ENTREPRENEURSHIP / SEP. 14, 2014
version 4, draft 4

How to Sell Your Business in the UK

No matter how much you love it, there may come a time when the right choice is to sell your business. Whatever the reason, you want to do it correctly. You want to get a fair price, and protect yourself legally, financially, and otherwise.

A few simple steps and procedures, and your UK business can be well and truly sold. Do it right the first time, and then move on to bigger and better things...your next project, your new idea, or enjoying your retirement.

Step 1: List Your Business

You can decide for yourself the how and where. Selling a business, believe it or not, is not that much different than selling anything. You can list in newspaper classifieds, on community boards (both online and in local stores and centres), online directories (both paid and free options are available), or with a business broker, who will list and work on your behalf (for a fee, of course) to find a buyer and get you the best deal possible. The choice is yours. A mix of several places, free and paid, is your best bet to get the word out that you have a thriving and profitable business ready to be sold. A few reputable business brokers in the UK include:

Consider your sale goals: what’s the minimum price you would accept, when would you like to be free and clear (selling a business can often take months, if not over a year, to complete), what is the “asking price” (there are many different, and sometimes complicated, ways to value a business), who is your ideal buyer, and so on. Having and answering these questions are an excellent first step, and it will help you decide where and when to list your business.

Step 2: Understand Your Legal Responsibilities

A business broker will be able to help with all of this, but if you’re selling it yourself, make sure you know and understand everything you need to do to transfer ownership to another individual. Some of the necessary steps include:

  • Your Staff - You owe it to them to explain when, why, and how you are selling your business. In many cases, your employees are protected under TUPE (Transfer of Undertakings Regulations), which dictates how and when employees must be transferred to the new owner. Make sure you and your buyer understand it.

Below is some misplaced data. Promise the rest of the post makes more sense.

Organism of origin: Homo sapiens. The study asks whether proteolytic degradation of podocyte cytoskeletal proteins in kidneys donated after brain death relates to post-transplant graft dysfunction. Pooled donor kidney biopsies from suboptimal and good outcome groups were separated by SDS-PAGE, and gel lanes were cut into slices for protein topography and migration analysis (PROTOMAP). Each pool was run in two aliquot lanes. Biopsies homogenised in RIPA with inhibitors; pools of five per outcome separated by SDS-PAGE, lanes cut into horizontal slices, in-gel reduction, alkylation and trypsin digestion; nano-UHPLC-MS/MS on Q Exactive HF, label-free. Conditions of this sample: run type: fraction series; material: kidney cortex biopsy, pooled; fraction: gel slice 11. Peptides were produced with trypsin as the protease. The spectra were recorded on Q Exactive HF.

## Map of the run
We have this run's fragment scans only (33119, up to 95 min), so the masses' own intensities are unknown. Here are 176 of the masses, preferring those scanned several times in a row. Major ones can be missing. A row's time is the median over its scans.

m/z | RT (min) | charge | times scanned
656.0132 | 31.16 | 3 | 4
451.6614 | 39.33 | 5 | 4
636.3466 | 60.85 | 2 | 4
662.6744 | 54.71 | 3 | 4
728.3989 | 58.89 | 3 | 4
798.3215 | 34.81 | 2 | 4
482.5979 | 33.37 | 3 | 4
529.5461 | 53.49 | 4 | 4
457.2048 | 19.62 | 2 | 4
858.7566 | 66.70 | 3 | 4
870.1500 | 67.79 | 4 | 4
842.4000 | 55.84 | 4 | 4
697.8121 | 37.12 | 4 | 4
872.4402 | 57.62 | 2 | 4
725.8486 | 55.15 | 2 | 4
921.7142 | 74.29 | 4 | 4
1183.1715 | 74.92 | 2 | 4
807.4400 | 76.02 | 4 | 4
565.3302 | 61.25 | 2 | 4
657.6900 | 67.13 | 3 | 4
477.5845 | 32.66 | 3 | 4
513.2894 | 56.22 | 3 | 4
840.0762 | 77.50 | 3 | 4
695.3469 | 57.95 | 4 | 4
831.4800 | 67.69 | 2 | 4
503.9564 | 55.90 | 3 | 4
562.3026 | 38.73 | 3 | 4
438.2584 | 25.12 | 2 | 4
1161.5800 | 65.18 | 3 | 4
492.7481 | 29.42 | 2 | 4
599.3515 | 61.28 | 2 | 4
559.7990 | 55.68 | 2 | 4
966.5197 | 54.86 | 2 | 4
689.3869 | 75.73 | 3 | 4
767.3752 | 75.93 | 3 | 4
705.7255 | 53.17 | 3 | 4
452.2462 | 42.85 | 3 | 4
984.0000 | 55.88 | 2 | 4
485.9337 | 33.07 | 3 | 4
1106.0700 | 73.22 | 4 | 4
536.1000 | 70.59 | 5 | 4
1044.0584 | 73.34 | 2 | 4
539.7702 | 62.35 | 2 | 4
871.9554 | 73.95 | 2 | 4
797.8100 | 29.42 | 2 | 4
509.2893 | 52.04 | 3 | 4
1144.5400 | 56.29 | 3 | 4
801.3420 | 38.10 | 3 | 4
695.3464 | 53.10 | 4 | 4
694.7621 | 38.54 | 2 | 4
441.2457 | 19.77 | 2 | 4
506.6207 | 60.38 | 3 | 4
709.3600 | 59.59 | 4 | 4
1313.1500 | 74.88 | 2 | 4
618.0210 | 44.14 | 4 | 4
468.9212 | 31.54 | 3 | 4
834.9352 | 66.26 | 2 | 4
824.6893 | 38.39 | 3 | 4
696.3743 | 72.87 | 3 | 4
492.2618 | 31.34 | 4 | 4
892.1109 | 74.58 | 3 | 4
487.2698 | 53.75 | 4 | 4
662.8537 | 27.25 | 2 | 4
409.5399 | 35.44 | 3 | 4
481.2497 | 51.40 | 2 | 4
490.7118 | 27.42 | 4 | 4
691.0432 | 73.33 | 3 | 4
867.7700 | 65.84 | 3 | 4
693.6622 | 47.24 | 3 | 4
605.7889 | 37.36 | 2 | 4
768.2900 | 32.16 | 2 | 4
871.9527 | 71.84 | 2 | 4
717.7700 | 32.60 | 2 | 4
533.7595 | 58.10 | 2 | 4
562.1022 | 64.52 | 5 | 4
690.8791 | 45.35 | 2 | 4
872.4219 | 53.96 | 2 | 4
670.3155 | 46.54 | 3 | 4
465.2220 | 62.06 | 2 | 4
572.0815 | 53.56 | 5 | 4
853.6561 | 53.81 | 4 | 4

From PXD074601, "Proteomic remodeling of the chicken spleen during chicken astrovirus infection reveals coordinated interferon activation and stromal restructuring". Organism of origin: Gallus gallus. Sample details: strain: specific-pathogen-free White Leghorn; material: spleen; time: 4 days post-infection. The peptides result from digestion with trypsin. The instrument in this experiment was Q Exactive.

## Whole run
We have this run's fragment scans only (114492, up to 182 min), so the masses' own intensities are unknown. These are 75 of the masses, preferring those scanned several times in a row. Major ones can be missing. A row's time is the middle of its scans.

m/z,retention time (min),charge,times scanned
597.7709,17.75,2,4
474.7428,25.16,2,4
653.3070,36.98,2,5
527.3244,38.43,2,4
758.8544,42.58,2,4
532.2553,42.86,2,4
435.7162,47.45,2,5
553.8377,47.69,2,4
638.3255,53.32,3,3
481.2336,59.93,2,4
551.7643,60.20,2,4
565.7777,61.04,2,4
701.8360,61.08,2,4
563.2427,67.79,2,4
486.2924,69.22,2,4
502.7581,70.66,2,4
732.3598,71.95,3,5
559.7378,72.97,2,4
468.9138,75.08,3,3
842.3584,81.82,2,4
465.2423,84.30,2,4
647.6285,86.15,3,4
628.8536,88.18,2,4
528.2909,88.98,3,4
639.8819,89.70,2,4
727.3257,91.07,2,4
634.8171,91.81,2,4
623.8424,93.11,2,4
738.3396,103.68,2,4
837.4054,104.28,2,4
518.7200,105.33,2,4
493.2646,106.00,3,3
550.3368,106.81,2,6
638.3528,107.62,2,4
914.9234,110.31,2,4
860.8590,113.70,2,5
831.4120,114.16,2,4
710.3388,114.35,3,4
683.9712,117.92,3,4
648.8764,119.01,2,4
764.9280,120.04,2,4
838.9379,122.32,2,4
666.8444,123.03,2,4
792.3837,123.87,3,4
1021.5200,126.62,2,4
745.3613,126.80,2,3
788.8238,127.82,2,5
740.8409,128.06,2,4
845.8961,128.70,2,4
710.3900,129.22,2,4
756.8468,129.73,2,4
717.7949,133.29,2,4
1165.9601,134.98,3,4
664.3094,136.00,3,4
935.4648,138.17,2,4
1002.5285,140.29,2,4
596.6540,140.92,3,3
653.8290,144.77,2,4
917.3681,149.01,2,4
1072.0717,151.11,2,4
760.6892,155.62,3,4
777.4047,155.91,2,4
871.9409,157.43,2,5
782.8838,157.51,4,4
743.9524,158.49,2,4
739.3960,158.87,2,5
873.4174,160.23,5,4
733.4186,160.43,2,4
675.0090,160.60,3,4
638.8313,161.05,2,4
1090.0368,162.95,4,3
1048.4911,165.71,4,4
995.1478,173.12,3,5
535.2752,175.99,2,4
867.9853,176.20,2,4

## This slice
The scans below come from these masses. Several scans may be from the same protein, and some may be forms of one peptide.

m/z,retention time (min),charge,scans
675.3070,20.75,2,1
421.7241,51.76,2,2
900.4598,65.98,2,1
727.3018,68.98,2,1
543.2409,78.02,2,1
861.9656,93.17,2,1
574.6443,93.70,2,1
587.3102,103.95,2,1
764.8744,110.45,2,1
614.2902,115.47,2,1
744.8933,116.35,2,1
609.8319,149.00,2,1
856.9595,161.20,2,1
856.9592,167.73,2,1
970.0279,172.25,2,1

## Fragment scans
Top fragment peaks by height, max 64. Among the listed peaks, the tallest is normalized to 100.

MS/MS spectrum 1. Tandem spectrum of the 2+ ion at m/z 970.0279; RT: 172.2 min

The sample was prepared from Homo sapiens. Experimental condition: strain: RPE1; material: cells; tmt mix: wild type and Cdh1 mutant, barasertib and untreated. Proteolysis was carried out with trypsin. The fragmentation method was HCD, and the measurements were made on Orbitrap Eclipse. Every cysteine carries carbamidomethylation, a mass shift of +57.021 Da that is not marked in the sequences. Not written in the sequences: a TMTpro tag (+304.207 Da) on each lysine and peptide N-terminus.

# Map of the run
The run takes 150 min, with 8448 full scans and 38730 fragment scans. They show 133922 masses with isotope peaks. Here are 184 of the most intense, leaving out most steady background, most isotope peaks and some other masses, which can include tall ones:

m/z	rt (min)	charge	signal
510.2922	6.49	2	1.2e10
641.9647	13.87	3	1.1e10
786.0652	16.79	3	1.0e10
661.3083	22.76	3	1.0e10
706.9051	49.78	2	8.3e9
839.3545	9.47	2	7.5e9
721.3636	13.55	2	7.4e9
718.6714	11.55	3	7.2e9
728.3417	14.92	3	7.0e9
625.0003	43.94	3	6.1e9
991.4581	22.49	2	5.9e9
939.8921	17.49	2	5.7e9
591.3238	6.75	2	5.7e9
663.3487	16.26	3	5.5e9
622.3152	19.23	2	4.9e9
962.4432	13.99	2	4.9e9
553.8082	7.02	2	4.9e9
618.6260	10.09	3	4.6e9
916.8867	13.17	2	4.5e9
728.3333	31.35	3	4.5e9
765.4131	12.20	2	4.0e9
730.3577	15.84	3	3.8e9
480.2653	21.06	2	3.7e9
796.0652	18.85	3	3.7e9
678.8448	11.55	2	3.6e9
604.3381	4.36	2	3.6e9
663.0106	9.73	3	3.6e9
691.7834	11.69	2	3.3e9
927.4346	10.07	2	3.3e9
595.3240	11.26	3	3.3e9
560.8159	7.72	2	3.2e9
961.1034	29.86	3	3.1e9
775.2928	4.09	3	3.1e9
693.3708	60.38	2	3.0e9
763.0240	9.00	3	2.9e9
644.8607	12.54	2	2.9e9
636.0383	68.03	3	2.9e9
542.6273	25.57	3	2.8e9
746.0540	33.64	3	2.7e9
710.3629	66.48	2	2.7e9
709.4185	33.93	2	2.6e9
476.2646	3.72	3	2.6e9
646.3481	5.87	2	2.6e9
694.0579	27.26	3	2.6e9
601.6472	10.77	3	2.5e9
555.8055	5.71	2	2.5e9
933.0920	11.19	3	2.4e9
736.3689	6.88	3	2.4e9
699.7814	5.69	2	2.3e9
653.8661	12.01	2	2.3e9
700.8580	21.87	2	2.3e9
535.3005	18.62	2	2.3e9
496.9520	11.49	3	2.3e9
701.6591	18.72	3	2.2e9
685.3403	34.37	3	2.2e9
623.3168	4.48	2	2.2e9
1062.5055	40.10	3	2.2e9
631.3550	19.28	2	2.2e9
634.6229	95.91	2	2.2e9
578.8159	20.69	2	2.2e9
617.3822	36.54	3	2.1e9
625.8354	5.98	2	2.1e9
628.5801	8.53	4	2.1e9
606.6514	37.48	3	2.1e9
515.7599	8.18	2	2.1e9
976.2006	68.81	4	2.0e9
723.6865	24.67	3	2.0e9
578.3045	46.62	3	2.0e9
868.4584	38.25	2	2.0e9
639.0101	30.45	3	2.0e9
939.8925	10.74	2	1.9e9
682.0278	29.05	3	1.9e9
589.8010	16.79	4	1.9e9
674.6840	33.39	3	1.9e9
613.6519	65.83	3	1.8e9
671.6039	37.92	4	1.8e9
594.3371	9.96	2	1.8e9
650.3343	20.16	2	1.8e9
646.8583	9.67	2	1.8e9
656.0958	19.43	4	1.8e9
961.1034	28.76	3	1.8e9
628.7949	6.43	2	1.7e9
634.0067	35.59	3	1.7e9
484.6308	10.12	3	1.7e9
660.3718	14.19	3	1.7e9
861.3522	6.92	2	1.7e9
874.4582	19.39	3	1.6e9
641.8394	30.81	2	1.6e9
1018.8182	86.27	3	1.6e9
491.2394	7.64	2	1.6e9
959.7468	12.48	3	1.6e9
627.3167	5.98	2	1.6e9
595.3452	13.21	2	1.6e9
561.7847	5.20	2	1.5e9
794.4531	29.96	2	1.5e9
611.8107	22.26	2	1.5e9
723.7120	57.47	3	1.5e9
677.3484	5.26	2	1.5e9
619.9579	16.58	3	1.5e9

• Notify HMRC - You are required to inform HM Revenue & Customs when you sell your business. There is a quick and convenient online form to facilitate this.
  • Taxes - You must file a final Self-Assessment Tax Return and indicate the last day you were involved with the business.
  • VAT Transfer - Your Value-Added Tax registration may be transferrable to the new owner under certain circumstances.
  • Capital Gain Considerations - You may be on the hook for Capital Gain Tax if you make money from the sale. Look into your obligations and possible relief available to you.
  • National Insurance - contact HMRC to cancel your National Insurance contributions. Call their helpline at 0300 200 3505, from Monday to Friday during regular business hours.

Step 3: Draw Up a Legal and Binding Sale Agreement

Once again, a proper business broker can help with this, but if you don’t use one, consider getting a lawyer to help with the documents. You need to be clear and explicit as to what the sale includes (and does not include), amount, timeframes, payment method, and anything else relating to the sale. Clear, precise, and specific are the orders of the day.

Step 4: Sign, Seal, and Deliver

You’ve found a buyer, agreed on a price, spoken to your employees, Taken care of ALL legal requirements, and drafted a sale agreement. All that’s left to do is sign, dot the i’s, and cross the t’s. Shake hands, turn over the keys, and go enjoy the fruits of your labour.   

Other Useful Links

Selling your business in the UK is a straightforward affair, with plenty of companies and firms ready to assist should you want it. Understand what you need to do, and do it. Ignorance of the law is no excuse, so ensure you have researched and understood everything involved. You don’t want to get dinged - financially or otherwise - down the road.

 

Image: istock

 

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